Leopold needs to change his tune

Our view: Leopold should follow example of other county executives and hire campaign staff

March 29, 2011

Back when John R. Leopold was running for a seat in the House of Delegates, his no-frills campaign style — holding a "Leopold & You" sign on the side of the highway — was appealing and effective. It captured the nature of his appeal as a no-nonsense, independent-minded politician.

Since then he has climbed the political ladder to become executive of Anne Arundel County, yet his style of running a campaign has remained small-time, and it is no longer serving him or the voters well.

State prosecutors are looking into charges that in 2010 Mr. Leopold directed his county-funded security detail to perform campaign tasks, including picking up donations. Mr. Leopold has denied wrongdoing and says he smells politics in the charges.

Maybe he's right; the people who brought the issue to the state prosecutor may well be upset at him for some other reason. But that doesn't change the gravity of the charges, which he doesn't directly deny. Maintaining a strict separation between campaign activities and county business is important, and Mr. Leopold needs to do more than dismiss it as nit-picking.

The case that appears to have the prosecutor's attention is an instance in which a police officer performing security duties for Mr. Leopold picked up a campaign check from an official with the county's firefighters union. Mr. Leopold says that was an oversight and that he would have done it himself had he not been recovering from back surgery. Time will tell whether the incident will amount to anything in court, or whether the state prosecutor's investigation is broader.

But in terms of maintaining Anne Arundel County voters' trust that their tax dollars are going to pay for government services, not campaign activities, Mr. Leopold has more to answer for.

The county executive listed expenditures of $520,000 in his re-election effort, but most of that was repayment of loans for previous campaign debts. According to his campaign finance report, he spent a mere $224,000 on actual campaign expenses. That counts as a relative shoestring effort compared to some of his county executive peers, but it is still a substantial operation, much that one would spend to run for the House of Delegates. What's particularly notable about his campaign is that he reported spending not a single dime on salaries and compensation for staff. He doesn't even appear to have reimbursed his top campaign aides for mileage or cell phone expenses.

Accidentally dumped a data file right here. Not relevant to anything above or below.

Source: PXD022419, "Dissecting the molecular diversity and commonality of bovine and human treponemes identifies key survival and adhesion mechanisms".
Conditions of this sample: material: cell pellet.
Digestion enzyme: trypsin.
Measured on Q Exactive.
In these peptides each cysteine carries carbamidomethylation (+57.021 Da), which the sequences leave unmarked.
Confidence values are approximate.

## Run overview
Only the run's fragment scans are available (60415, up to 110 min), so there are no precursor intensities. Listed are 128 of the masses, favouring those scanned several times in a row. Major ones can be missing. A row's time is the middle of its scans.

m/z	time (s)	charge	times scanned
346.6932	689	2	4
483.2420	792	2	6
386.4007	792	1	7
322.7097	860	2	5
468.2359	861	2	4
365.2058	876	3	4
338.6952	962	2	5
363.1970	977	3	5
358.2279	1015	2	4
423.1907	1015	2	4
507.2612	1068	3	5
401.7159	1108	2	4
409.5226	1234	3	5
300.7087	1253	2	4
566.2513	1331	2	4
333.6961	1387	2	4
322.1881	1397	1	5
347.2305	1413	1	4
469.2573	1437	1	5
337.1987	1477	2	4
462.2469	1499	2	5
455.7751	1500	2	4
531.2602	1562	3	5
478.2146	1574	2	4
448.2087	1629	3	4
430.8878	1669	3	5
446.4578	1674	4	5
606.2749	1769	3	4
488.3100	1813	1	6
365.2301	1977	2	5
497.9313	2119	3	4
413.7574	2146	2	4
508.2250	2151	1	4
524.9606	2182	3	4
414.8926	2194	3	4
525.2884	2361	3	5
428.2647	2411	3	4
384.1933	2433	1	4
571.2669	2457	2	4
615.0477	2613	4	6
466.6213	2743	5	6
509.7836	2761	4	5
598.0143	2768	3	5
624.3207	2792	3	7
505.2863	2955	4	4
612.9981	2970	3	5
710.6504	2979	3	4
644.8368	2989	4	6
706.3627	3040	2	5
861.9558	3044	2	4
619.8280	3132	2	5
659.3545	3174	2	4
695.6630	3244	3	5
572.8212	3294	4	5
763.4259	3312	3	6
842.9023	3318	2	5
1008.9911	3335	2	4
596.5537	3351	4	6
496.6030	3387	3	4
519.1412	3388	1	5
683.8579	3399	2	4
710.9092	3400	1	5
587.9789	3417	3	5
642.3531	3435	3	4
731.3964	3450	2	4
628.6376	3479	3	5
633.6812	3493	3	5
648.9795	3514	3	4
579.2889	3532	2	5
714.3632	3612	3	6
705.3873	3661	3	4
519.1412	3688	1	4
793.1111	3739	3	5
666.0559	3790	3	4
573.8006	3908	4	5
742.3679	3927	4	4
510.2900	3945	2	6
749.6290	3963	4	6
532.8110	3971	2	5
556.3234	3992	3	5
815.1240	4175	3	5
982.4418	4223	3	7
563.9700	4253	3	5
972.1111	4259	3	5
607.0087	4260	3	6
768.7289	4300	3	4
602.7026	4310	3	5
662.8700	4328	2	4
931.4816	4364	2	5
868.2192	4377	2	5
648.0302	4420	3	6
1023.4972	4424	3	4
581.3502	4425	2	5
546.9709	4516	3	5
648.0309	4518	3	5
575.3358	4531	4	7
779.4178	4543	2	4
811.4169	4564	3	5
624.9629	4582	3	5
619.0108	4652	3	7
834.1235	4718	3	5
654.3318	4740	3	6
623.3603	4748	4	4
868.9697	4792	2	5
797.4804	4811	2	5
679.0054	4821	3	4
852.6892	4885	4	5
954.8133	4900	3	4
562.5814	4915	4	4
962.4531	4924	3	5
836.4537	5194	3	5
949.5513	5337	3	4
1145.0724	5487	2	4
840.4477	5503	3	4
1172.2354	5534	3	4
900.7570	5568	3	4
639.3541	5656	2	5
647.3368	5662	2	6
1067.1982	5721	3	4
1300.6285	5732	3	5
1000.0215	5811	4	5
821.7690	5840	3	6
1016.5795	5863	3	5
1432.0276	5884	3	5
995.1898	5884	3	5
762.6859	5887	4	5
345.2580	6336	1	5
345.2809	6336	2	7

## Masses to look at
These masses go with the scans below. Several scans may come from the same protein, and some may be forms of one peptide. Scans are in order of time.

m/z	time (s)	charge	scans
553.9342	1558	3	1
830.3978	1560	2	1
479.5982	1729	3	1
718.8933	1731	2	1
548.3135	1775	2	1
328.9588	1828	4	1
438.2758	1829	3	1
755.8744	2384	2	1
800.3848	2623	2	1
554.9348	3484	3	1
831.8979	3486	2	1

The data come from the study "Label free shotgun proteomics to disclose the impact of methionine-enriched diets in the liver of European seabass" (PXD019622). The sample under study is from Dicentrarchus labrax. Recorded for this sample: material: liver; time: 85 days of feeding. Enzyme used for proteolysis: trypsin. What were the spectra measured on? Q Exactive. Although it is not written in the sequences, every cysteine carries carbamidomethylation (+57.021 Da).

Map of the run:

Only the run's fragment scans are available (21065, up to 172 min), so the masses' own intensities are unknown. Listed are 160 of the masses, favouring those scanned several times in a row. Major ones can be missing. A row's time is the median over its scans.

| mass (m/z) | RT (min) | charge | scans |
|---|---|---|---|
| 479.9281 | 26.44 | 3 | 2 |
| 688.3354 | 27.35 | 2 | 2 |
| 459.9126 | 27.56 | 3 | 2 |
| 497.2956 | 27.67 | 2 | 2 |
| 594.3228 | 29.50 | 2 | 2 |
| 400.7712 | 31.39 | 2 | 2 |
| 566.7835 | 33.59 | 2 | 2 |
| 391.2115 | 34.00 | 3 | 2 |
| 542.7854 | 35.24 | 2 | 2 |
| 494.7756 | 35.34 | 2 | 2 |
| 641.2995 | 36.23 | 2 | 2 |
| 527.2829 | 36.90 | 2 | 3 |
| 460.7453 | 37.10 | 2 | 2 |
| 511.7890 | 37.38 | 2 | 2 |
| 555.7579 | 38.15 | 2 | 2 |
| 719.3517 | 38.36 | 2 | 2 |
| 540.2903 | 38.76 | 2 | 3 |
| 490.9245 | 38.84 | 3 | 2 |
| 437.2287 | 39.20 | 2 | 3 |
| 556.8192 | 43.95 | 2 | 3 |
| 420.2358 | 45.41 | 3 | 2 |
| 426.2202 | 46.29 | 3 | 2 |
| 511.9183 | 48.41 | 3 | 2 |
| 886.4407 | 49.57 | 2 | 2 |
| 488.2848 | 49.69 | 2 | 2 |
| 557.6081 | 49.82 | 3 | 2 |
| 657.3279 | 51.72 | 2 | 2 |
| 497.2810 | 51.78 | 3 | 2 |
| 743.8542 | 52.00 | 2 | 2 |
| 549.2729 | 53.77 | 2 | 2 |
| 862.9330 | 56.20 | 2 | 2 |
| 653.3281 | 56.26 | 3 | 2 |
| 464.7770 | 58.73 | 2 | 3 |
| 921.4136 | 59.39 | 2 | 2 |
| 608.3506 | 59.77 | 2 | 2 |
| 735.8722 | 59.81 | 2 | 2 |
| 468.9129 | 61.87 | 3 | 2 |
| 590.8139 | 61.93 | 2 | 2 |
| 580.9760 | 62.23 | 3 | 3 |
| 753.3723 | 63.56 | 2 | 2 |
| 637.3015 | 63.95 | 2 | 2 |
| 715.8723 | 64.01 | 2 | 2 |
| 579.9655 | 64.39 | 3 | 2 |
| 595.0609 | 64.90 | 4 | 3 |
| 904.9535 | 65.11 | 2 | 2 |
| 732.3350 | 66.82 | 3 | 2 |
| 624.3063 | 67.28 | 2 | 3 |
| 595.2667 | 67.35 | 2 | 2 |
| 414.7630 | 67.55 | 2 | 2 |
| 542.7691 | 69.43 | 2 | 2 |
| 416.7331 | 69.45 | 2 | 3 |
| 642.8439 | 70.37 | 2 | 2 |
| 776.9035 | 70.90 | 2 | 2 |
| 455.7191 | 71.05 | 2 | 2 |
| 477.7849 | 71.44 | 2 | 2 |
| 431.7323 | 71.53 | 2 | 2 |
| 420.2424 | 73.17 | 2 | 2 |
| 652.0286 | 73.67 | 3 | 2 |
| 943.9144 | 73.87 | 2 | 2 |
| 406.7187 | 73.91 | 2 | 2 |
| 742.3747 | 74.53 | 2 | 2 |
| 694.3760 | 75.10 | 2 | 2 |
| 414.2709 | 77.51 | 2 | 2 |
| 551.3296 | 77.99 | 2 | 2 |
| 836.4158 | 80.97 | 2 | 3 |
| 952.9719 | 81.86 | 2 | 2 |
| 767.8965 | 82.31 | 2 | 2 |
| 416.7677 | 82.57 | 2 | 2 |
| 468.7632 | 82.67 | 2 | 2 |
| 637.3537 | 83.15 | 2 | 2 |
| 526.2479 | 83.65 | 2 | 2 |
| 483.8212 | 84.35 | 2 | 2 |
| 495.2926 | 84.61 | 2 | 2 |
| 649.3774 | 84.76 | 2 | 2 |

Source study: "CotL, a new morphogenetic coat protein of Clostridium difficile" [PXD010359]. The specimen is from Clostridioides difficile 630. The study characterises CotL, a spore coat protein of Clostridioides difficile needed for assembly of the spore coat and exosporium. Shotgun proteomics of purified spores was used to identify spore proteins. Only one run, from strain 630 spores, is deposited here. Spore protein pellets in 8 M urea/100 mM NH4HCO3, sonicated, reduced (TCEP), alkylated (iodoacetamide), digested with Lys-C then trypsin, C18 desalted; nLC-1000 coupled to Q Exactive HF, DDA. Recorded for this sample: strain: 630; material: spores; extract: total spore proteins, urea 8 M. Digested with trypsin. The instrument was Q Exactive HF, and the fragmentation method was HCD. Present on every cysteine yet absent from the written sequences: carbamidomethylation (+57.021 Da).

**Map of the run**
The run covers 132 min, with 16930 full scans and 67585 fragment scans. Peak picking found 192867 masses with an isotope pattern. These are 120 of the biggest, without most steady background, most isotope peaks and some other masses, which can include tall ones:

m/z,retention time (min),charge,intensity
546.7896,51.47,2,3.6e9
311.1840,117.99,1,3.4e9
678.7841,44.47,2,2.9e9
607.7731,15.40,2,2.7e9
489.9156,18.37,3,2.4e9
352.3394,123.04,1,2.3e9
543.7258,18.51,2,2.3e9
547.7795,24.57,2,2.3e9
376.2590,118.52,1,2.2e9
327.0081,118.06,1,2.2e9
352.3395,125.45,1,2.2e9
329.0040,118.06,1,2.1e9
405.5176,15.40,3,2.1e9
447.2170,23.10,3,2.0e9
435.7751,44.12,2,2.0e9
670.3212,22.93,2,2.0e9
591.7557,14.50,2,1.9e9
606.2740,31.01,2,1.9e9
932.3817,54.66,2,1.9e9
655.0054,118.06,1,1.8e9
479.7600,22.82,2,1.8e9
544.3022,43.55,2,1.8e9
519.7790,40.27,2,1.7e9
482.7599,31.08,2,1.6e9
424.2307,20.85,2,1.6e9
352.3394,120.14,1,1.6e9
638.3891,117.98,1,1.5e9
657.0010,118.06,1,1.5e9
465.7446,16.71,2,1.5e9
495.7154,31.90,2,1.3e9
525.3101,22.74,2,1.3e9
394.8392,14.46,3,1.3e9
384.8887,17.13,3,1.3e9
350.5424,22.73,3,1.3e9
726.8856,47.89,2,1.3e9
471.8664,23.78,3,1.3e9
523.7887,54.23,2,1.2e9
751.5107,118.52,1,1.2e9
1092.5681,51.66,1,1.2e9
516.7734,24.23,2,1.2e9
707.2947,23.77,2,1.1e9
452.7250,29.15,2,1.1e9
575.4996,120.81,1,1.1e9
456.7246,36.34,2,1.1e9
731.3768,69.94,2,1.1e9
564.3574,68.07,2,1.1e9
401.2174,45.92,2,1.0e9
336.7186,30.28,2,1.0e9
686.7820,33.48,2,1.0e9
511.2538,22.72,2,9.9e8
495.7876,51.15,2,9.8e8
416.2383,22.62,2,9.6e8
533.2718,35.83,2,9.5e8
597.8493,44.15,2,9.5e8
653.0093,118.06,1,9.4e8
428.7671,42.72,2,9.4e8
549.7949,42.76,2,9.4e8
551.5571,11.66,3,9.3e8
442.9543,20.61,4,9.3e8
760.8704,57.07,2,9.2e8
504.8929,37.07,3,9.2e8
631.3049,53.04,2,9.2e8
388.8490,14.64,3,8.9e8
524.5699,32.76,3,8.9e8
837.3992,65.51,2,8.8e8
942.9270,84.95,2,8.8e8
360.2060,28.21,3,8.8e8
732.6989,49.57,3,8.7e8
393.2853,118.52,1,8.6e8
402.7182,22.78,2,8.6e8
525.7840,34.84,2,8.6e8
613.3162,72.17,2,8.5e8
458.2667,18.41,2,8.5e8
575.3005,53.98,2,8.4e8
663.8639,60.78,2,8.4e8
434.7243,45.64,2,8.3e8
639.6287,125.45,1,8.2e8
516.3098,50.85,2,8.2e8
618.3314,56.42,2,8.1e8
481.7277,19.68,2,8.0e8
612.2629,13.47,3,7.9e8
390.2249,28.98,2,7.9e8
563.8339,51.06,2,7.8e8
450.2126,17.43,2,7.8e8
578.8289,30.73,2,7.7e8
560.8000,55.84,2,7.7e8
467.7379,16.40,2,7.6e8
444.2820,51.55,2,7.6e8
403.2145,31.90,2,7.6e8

That is unusual, to say the least. Baltimore County Executive Kevin Kamenetz spent $138,000 on salaries and compensation. Howard County Executive Ken Ulman spent about $336,000, and Prince George's County Executive Rushern Baker spent $557,000. Even Mr. Leopold's fellow Republican, Harford County Executive David R. Craig, spent about $18,000 on salaries.

Mr. Leopold says that's the way he's run all 22 of his campaigns. But never before has he had quite so extensive a paid government staff as he does now. As his vanquished opponent Joanna L. Conti has wryly observed, believing that all the duties of Mr. Leopold 's re-election effort were performed by volunteers on their free time is a stretch.

It is, of course, common for top-level employees in an administration to have some role in a campaign, but it is a delicate balance. Elected officials cannot pressure their employees to volunteer for the re-election campaigns, and an attempt to perform extensive campaign work while still on the public payroll requires a scrupulous accounting of time — not just carrying a separate campaign cell phone and stepping out of the county office to take calls. That is why top political staffers typically take a leave of absence from their government jobs during campaign season.

Hiring a campaign staff means that there is less money for a politician to allot for advertisements and other expenses. But it is money well spent. It helps preserve the vital distinction between campaign activities and everyday governance. Failing to make that distinction can, as Mr. Leopold is discovering, make you vulnerable to charges of misusing public office.

In the past Mr. Leopold's campaign style has always been that of a one-man band. It has served him well, but now that he is playing in a larger arena, head of the state's fourth largest county, he needs to change his tune, to more scrupulously separate work done for "Leopold" from that that done for "you" the taxpayer.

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